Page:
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General Gear Discussion The General Gear Discussion forum is for the discussion of traditional and lightweight (ultralight) backpacking gear that is not covered in other Practical Backpacking™ forums. [Please post about Backpacks, Shelters, Sleeping Gear, Backcountry Kitchen (Food, Stoves) in those respective forum areas.]


View Poll Results: Do you carry a watch on your backpacking trips?
Yes, always 46 77.97%
Yes, sometimes 9 15.25%
No, never 4 6.78%
Voters: 59. You may not vote on this poll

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  #1  
Old 02-16-2013, 03:19 PM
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Reality Reality is offline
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Question Do you carry a watch?

Do you carry a watch on your backpacking trips?

Reality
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  #2  
Old 02-16-2013, 05:56 PM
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Forttom Forttom is offline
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Yes, now a Casio, with lots of nice features such as barometer, etc.
In military, in basic orientation, we used our watches to navigate by, even before we were given any instruction with the compass.

If hiking unfamiliar trails where getting lost is fairly easy, I think it's an indespensible piece of gear. With companies like Casio, making inexpensive, light and nearly indestructible watches with features especially built in for outdoors activities, I can't see a reason not too.

I have a Tag, as a retirement gift from military friends, but now it sit's in a box, as a momento, and as not to add anymore scratches, so I can pass it on when I check out. The Casio's are pretty cheap to replace.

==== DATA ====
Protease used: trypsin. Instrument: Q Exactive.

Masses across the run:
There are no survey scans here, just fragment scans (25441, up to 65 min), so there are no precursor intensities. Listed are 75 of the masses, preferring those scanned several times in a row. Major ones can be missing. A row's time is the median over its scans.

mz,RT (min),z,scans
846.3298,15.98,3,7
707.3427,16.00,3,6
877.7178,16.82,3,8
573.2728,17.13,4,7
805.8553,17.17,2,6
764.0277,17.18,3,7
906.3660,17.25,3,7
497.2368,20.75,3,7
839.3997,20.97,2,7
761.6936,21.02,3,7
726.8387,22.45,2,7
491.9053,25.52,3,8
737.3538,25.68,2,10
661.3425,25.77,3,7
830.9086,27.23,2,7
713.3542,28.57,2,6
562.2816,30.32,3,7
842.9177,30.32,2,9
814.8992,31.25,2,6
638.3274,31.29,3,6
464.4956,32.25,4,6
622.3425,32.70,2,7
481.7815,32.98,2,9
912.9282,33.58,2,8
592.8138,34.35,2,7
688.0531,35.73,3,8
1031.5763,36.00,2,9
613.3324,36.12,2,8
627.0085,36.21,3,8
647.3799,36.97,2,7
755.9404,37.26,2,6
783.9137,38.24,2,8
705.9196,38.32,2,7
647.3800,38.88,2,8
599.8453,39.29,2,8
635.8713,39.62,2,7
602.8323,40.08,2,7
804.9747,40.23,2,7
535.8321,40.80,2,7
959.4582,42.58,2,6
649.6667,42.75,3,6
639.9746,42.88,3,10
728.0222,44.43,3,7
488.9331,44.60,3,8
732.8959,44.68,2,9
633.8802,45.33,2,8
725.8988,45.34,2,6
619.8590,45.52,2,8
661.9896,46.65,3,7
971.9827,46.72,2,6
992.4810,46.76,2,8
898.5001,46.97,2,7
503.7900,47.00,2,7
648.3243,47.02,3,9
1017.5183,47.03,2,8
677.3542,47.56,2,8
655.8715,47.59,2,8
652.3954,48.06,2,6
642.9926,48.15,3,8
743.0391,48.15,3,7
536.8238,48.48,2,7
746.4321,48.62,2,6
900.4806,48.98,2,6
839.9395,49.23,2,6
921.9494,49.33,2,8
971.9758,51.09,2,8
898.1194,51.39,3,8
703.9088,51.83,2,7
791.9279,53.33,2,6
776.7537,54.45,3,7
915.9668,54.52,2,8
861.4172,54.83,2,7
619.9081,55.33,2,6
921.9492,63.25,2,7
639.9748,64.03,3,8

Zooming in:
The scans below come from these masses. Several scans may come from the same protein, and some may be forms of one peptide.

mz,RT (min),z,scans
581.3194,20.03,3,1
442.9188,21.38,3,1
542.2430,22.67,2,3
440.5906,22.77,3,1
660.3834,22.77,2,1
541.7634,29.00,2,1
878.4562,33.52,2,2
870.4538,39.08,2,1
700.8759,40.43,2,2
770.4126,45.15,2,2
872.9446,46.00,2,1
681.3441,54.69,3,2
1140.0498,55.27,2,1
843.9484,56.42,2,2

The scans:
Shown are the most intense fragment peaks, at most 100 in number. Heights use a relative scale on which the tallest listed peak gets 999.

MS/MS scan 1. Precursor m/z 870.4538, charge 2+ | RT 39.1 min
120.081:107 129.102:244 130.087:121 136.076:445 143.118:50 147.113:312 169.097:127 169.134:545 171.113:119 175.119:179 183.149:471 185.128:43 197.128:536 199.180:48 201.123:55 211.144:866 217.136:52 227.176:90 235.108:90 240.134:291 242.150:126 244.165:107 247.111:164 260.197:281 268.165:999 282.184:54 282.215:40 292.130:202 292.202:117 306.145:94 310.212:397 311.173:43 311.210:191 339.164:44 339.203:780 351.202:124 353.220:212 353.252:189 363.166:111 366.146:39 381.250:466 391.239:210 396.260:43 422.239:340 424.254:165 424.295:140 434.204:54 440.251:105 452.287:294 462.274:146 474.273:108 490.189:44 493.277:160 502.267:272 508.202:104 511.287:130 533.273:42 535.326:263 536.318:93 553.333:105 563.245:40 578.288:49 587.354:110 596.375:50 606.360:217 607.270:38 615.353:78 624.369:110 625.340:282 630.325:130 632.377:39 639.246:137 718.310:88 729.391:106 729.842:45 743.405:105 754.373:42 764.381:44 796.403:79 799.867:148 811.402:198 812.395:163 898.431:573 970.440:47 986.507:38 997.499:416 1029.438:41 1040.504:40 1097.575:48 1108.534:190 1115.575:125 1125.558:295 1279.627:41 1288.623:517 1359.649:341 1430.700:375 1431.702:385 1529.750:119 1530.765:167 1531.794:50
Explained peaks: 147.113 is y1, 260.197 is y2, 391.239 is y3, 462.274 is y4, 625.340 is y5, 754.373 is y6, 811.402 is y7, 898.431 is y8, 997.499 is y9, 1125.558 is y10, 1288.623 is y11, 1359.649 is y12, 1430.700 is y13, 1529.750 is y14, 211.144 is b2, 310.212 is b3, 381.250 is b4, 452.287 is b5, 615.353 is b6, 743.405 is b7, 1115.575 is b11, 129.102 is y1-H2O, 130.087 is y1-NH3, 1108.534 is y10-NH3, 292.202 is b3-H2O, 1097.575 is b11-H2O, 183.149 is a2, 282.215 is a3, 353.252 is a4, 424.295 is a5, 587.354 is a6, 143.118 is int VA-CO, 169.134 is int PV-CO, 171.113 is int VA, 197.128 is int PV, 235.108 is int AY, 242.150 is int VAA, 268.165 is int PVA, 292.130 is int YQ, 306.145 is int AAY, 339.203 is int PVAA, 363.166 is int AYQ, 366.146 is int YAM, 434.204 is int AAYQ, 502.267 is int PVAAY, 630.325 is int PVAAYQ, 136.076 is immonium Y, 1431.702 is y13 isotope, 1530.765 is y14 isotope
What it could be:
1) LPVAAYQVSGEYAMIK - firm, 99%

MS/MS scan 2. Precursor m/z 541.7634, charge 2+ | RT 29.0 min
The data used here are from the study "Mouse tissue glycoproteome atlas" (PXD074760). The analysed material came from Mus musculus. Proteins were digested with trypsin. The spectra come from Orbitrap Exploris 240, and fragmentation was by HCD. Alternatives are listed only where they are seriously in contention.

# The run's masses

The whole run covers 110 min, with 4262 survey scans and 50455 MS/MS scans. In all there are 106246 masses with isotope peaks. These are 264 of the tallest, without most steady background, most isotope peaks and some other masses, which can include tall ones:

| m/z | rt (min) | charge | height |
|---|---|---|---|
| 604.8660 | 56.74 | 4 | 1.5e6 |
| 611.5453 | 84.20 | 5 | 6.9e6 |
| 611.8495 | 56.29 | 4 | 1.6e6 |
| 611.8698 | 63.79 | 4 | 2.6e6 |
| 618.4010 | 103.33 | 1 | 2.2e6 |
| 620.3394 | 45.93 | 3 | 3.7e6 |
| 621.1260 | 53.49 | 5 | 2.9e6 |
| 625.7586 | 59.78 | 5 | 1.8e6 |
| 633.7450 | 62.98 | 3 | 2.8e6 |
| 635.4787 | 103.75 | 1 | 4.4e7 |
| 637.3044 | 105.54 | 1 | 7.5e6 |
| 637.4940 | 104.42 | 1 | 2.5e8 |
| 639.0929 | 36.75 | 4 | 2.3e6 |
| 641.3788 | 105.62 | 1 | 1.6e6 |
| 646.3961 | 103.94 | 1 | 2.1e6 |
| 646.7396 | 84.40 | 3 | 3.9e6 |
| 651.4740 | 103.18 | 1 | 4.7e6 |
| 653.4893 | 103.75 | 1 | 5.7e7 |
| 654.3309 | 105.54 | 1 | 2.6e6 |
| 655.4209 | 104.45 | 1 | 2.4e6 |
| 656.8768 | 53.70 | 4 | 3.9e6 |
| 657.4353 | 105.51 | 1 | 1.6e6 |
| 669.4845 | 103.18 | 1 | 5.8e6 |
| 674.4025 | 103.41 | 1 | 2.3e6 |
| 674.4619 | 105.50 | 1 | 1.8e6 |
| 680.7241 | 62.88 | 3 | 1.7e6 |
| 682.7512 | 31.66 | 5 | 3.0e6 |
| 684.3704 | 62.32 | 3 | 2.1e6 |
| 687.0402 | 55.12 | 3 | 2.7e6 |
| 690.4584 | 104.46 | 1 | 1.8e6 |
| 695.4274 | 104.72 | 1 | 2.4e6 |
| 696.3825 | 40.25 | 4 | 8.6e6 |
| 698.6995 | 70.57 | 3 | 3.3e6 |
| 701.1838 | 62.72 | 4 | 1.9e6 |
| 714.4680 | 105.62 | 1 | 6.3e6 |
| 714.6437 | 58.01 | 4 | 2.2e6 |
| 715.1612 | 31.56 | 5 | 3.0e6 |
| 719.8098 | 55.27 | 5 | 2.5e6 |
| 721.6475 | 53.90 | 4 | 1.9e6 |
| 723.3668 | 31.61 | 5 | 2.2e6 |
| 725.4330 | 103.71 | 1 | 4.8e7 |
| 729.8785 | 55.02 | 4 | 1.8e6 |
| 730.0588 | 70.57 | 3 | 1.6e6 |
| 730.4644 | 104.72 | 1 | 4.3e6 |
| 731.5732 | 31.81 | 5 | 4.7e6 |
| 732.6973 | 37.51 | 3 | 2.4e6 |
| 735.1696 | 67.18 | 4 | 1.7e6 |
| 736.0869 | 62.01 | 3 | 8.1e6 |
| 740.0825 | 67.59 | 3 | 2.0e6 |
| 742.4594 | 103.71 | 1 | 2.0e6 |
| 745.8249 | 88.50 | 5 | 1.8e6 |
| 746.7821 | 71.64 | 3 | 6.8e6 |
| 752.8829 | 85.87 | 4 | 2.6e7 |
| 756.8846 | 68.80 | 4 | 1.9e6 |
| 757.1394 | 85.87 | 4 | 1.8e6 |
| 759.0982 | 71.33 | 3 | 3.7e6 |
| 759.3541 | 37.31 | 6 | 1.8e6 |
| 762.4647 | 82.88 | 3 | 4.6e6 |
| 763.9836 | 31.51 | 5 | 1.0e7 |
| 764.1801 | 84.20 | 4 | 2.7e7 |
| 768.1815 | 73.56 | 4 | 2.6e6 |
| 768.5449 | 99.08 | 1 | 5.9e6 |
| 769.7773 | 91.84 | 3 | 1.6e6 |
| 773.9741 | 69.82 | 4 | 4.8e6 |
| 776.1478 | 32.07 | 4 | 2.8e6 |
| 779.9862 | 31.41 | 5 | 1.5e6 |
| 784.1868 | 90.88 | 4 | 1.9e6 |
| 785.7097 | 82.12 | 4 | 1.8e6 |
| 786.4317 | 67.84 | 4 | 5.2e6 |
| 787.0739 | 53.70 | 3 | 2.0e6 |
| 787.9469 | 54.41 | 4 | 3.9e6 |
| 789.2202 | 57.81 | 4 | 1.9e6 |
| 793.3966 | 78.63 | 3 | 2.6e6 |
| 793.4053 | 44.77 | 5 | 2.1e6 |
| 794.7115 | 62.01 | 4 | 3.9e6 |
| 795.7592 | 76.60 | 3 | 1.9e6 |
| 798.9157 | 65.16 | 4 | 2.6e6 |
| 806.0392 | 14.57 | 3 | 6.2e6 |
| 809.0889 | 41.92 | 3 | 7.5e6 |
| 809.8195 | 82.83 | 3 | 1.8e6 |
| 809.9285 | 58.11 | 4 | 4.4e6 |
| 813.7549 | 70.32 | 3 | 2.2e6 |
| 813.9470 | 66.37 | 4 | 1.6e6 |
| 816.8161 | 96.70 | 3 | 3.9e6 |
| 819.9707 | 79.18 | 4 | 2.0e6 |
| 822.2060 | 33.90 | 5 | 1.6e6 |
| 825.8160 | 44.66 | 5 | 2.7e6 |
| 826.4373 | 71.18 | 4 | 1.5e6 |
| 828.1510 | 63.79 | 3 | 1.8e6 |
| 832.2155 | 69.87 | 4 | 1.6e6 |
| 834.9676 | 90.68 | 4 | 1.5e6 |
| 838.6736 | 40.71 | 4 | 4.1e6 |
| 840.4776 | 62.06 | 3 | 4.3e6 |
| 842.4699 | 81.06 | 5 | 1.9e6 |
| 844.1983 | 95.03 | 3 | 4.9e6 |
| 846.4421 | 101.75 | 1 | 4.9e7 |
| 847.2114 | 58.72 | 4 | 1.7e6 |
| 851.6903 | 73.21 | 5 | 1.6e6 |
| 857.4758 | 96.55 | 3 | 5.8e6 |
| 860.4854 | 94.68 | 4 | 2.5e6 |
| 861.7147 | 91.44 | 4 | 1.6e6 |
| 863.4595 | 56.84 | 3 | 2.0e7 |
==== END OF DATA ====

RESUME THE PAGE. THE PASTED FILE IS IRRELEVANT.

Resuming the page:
FT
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  #3  
Old 02-16-2013, 08:38 PM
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dsuursoo dsuursoo is offline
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i've a nice soviet navy wristwatch, all brass and titanium(doesn't set off metal detectors as it turns out. 100% non-ferrous), hermetic, waterproof(a little), and, most fun: all mechanical.

sure it's a grumble to wind it daily but it's a fun watch to own and has been a conversation piece from time to time.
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  #4  
Old 02-16-2013, 11:35 PM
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big_load big_load is offline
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Yes, I always do. I can usually tell time pretty well by the sun during the day, but it's handy to have a timer and alarm and the correct time whenever I want it.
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  #5  
Old 02-17-2013, 08:57 PM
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Grandpa Grandpa is offline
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My watch is also an altimeter. I've learned (the hard way) to also carry a spare battery for it in my kit.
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  #6  
Old 02-17-2013, 09:40 PM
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Forttom Forttom is offline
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Quote:
Originally Posted by Grandpa
My watch is also an altimeter. I've learned (the hard way) to also carry a spare battery for it in my kit.